You may remember the movie series, Men in Black. In MIB 3 there is a pleasant space alien named Griffin who has the talent of seeing the future, but he goes one step further by seeing all possibilities of futures outcomes! He intones, “So many possibilities!” Sort of like where we are now.
Economic Standing in 2022
Will the rise in interest rates squash our strong economy, or will the high inflation beat the FED to it? Will we have a “soft landing” and avoid a Recession, or will Russia nuke Ukraine and turn everything topsy-turvy? And then there is China! And then there is Elon Musk! So many possibilities!
As anyone in leadership knows, you do your best to discover the facts, analyze your options and then make a decision, knowing full well that your course of action may work out well or not so well. But you know that inaction through indecision is worse than taking an imperfect action, because at least you are moving forward. You can’t steer a boat that is dead in the water. At least if you are moving, you can change directions when you see the need. So, to drop down to simple stuff like commercial real estate in San Antonio, let’s just consider the facts as best we can and keep moving forward.
“…where there is uncertainty,so there is also opportunity!”
Uncertainty Yields Opportunity
I would suggest that the Financial Crisis of 2008 spawned the New Normal of low inflation, low interest rates, and eventually in 2018 ultra-low unemployment. The Pandemic shattered our sense of Normal and now we are grappling with the Next Normal. There are so many possibilities on how THIS one will play out. War, Inflation, Interest Rates, Politics, Supply Chain Disruptions, Boomers Retiring, Work from Home or not, trillions of dollars on the side lines looking for reasonable investments, Climate Change, China vs. Taiwan, China vs. Covid, $3-trillion in crypto-currencies. etc., etc. So many possibilities! But where there is uncertainty, so there is also opportunity!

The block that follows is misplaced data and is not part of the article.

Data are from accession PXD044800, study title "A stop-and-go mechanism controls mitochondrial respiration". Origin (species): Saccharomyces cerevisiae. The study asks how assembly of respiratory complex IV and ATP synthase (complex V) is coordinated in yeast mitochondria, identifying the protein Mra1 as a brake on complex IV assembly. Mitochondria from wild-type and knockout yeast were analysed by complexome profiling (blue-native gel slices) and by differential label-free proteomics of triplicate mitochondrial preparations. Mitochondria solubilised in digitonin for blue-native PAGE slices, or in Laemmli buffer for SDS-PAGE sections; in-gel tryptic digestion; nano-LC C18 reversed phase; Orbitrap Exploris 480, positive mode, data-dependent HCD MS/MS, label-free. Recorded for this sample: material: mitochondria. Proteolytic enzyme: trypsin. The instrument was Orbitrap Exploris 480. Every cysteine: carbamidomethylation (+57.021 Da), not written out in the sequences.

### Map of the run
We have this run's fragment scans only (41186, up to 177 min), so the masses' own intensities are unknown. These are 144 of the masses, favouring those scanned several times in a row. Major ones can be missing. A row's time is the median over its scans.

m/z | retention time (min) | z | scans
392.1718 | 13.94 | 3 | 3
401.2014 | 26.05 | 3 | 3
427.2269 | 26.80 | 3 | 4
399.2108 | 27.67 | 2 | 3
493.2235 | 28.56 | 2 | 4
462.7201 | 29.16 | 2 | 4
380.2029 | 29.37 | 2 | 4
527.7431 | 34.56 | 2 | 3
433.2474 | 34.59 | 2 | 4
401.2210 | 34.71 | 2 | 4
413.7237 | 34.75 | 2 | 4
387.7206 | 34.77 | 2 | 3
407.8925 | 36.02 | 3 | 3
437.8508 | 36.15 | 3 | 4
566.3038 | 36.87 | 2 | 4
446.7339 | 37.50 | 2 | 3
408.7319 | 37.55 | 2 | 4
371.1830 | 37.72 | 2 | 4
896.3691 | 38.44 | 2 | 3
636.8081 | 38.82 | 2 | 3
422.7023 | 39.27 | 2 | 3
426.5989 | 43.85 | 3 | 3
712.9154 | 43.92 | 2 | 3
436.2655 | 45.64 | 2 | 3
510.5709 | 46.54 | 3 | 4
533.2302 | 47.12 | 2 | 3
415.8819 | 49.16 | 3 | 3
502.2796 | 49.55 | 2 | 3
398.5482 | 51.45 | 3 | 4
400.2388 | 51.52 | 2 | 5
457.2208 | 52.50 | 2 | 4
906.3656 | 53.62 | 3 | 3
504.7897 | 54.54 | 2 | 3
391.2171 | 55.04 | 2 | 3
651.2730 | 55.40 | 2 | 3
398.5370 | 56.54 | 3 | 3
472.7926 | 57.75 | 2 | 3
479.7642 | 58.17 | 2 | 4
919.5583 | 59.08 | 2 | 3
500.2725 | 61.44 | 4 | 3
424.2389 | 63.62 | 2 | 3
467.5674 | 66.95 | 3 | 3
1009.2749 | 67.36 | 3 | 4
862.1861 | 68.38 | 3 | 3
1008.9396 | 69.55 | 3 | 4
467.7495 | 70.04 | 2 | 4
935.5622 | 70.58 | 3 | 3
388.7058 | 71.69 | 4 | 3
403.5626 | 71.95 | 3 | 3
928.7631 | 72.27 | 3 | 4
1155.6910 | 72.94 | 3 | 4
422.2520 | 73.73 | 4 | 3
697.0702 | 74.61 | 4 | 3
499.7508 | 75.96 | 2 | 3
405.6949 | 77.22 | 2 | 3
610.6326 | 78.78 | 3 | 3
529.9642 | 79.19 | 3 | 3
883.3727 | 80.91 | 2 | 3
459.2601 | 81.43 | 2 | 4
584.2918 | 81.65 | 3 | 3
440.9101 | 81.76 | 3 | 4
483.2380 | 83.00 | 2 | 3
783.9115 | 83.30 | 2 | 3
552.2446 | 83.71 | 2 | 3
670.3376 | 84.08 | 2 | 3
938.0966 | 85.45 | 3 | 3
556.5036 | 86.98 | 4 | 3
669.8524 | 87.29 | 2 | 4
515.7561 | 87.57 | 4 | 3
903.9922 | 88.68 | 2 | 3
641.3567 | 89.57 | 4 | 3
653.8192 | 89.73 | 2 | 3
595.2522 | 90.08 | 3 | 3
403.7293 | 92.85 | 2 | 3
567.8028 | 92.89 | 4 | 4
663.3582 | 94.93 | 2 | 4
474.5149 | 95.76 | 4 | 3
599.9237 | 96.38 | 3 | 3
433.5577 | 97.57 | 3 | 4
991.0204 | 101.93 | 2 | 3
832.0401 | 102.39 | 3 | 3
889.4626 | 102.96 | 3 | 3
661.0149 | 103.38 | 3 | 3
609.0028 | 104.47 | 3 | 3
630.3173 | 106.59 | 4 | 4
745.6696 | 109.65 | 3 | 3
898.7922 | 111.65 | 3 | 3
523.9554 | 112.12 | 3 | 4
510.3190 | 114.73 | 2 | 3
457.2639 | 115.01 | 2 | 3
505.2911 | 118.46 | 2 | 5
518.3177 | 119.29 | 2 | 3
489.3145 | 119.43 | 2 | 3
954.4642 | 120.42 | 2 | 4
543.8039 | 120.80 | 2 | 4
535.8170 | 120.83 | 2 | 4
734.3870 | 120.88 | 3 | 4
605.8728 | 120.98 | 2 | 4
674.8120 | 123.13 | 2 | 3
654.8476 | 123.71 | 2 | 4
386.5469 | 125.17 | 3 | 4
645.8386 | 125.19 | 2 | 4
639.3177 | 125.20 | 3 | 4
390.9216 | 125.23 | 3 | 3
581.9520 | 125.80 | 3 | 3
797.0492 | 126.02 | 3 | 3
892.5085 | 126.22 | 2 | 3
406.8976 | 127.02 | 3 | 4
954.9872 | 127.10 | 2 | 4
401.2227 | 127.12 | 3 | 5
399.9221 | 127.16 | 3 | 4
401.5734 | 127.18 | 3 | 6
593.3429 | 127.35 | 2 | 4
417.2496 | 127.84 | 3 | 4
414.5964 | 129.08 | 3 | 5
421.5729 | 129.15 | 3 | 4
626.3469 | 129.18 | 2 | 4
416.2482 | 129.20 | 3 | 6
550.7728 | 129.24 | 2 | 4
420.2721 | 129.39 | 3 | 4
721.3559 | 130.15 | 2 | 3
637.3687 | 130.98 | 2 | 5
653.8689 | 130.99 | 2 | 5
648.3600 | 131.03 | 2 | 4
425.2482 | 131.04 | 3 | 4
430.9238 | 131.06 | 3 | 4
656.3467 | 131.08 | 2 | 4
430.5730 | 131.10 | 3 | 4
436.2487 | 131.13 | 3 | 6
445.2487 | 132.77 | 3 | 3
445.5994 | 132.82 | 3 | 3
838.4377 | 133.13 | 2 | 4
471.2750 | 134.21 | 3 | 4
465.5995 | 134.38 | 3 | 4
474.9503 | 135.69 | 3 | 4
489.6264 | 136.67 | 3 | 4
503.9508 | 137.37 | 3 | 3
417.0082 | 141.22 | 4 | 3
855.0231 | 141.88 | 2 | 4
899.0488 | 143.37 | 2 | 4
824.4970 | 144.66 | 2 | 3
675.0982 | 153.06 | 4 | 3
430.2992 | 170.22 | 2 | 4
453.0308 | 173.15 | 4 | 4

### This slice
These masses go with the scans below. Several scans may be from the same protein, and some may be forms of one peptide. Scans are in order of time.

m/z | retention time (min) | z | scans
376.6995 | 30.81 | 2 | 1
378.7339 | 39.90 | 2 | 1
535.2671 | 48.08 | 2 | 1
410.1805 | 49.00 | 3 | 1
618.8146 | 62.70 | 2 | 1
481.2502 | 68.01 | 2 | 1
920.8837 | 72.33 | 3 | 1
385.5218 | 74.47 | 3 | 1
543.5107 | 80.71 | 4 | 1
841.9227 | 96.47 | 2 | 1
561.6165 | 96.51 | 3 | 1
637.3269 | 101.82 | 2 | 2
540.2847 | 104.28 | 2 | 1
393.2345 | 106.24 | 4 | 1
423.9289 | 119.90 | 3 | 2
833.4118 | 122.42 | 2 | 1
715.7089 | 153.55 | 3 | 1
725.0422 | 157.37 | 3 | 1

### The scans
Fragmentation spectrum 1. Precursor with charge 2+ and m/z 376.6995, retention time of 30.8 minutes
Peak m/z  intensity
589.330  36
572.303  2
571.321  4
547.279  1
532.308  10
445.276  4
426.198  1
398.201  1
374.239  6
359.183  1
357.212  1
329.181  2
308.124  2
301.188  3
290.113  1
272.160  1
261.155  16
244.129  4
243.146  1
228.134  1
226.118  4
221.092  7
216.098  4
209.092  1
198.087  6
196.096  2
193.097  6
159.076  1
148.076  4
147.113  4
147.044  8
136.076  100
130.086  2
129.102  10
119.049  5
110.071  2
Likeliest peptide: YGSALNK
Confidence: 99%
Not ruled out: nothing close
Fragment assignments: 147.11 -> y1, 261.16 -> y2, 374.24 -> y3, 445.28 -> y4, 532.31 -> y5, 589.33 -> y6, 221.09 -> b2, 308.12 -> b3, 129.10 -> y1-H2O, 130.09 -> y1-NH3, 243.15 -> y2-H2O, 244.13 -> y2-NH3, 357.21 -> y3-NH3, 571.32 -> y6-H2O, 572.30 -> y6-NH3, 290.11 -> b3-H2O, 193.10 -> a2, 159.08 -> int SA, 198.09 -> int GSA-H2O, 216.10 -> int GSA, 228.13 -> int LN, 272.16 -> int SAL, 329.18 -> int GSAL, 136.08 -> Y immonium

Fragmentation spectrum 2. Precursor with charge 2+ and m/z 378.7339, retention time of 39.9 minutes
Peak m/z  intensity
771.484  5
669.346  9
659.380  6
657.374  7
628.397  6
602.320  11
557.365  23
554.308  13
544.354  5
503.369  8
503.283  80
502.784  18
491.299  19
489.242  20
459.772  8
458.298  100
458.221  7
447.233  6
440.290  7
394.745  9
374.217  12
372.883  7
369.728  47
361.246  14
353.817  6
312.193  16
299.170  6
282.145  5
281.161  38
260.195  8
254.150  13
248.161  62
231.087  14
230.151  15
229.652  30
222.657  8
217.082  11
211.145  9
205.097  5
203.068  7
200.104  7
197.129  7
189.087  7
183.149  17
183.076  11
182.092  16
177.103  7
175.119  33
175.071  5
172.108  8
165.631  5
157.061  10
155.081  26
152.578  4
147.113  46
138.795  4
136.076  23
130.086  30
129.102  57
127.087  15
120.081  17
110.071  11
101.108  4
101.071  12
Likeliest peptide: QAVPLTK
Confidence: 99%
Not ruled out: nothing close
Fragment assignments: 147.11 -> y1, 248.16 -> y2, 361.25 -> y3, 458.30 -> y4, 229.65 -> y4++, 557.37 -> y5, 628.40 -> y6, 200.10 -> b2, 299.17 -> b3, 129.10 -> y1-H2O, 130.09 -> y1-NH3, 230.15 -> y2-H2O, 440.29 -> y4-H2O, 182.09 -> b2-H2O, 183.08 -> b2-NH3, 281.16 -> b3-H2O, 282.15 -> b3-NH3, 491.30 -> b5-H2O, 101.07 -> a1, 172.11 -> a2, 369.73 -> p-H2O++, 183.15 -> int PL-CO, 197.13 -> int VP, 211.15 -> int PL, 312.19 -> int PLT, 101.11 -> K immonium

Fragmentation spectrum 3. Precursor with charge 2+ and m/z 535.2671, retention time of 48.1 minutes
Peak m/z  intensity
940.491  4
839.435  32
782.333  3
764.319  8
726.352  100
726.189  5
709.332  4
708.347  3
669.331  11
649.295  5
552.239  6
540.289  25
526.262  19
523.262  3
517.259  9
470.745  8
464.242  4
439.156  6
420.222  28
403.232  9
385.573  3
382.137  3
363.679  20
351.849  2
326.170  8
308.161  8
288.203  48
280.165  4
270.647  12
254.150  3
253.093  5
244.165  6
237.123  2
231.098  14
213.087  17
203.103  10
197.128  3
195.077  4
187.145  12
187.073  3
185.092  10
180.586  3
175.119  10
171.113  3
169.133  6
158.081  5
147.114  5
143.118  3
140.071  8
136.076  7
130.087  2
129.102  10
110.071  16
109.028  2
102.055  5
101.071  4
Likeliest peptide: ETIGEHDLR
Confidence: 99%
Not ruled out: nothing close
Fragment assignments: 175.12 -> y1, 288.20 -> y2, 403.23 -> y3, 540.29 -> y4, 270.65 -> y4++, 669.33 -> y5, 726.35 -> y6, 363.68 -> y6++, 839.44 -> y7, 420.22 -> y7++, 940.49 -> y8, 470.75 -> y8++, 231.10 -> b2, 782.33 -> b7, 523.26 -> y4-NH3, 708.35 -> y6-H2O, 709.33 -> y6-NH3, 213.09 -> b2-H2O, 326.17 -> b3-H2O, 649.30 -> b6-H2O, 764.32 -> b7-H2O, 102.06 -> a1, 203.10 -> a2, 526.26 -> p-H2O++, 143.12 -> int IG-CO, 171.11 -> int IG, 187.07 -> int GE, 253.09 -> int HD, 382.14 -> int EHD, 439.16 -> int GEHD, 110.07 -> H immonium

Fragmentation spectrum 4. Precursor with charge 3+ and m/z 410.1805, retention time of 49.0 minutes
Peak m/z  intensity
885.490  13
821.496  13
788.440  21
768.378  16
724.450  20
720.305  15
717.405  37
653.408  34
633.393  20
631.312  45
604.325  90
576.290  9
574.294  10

Office in Central Business District
So, let’s go back to what we do know. Office in the CBD is actually pretty strong. Weston took the new Frost Tower off of the market because they couldn’t get a really, really high price, so they will refinance and keep it. Smart move. Jefferson Bank’s new building is getting close to fully leased, the Oxbow building at the Pearl only has 8,700 SF left to lease and even the Soto (old Cavender Cadillac site) has gotten near 50% leased, after a very slow start. Over 500,000 SF has been added to inventory including sub-lease space, according to Kim Gatley of REOC. Out in the Exurbs, Medical Office is booming as health care groups expand, relocate and catch up from the two-year pause due to Covid.
Work from Home vs. Back to the Office
The jury is still out on Work from Home vs. Back to the Office. One business owner told me that one section of her business thrives on personal interaction and coordination. They locked down for two weeks in 2020, and then all went back to the office. They couldn’t function unless they were in the office together. However, another section of her company, which is heavily oriented to analyze and compute data, had their productivity soar while working from home.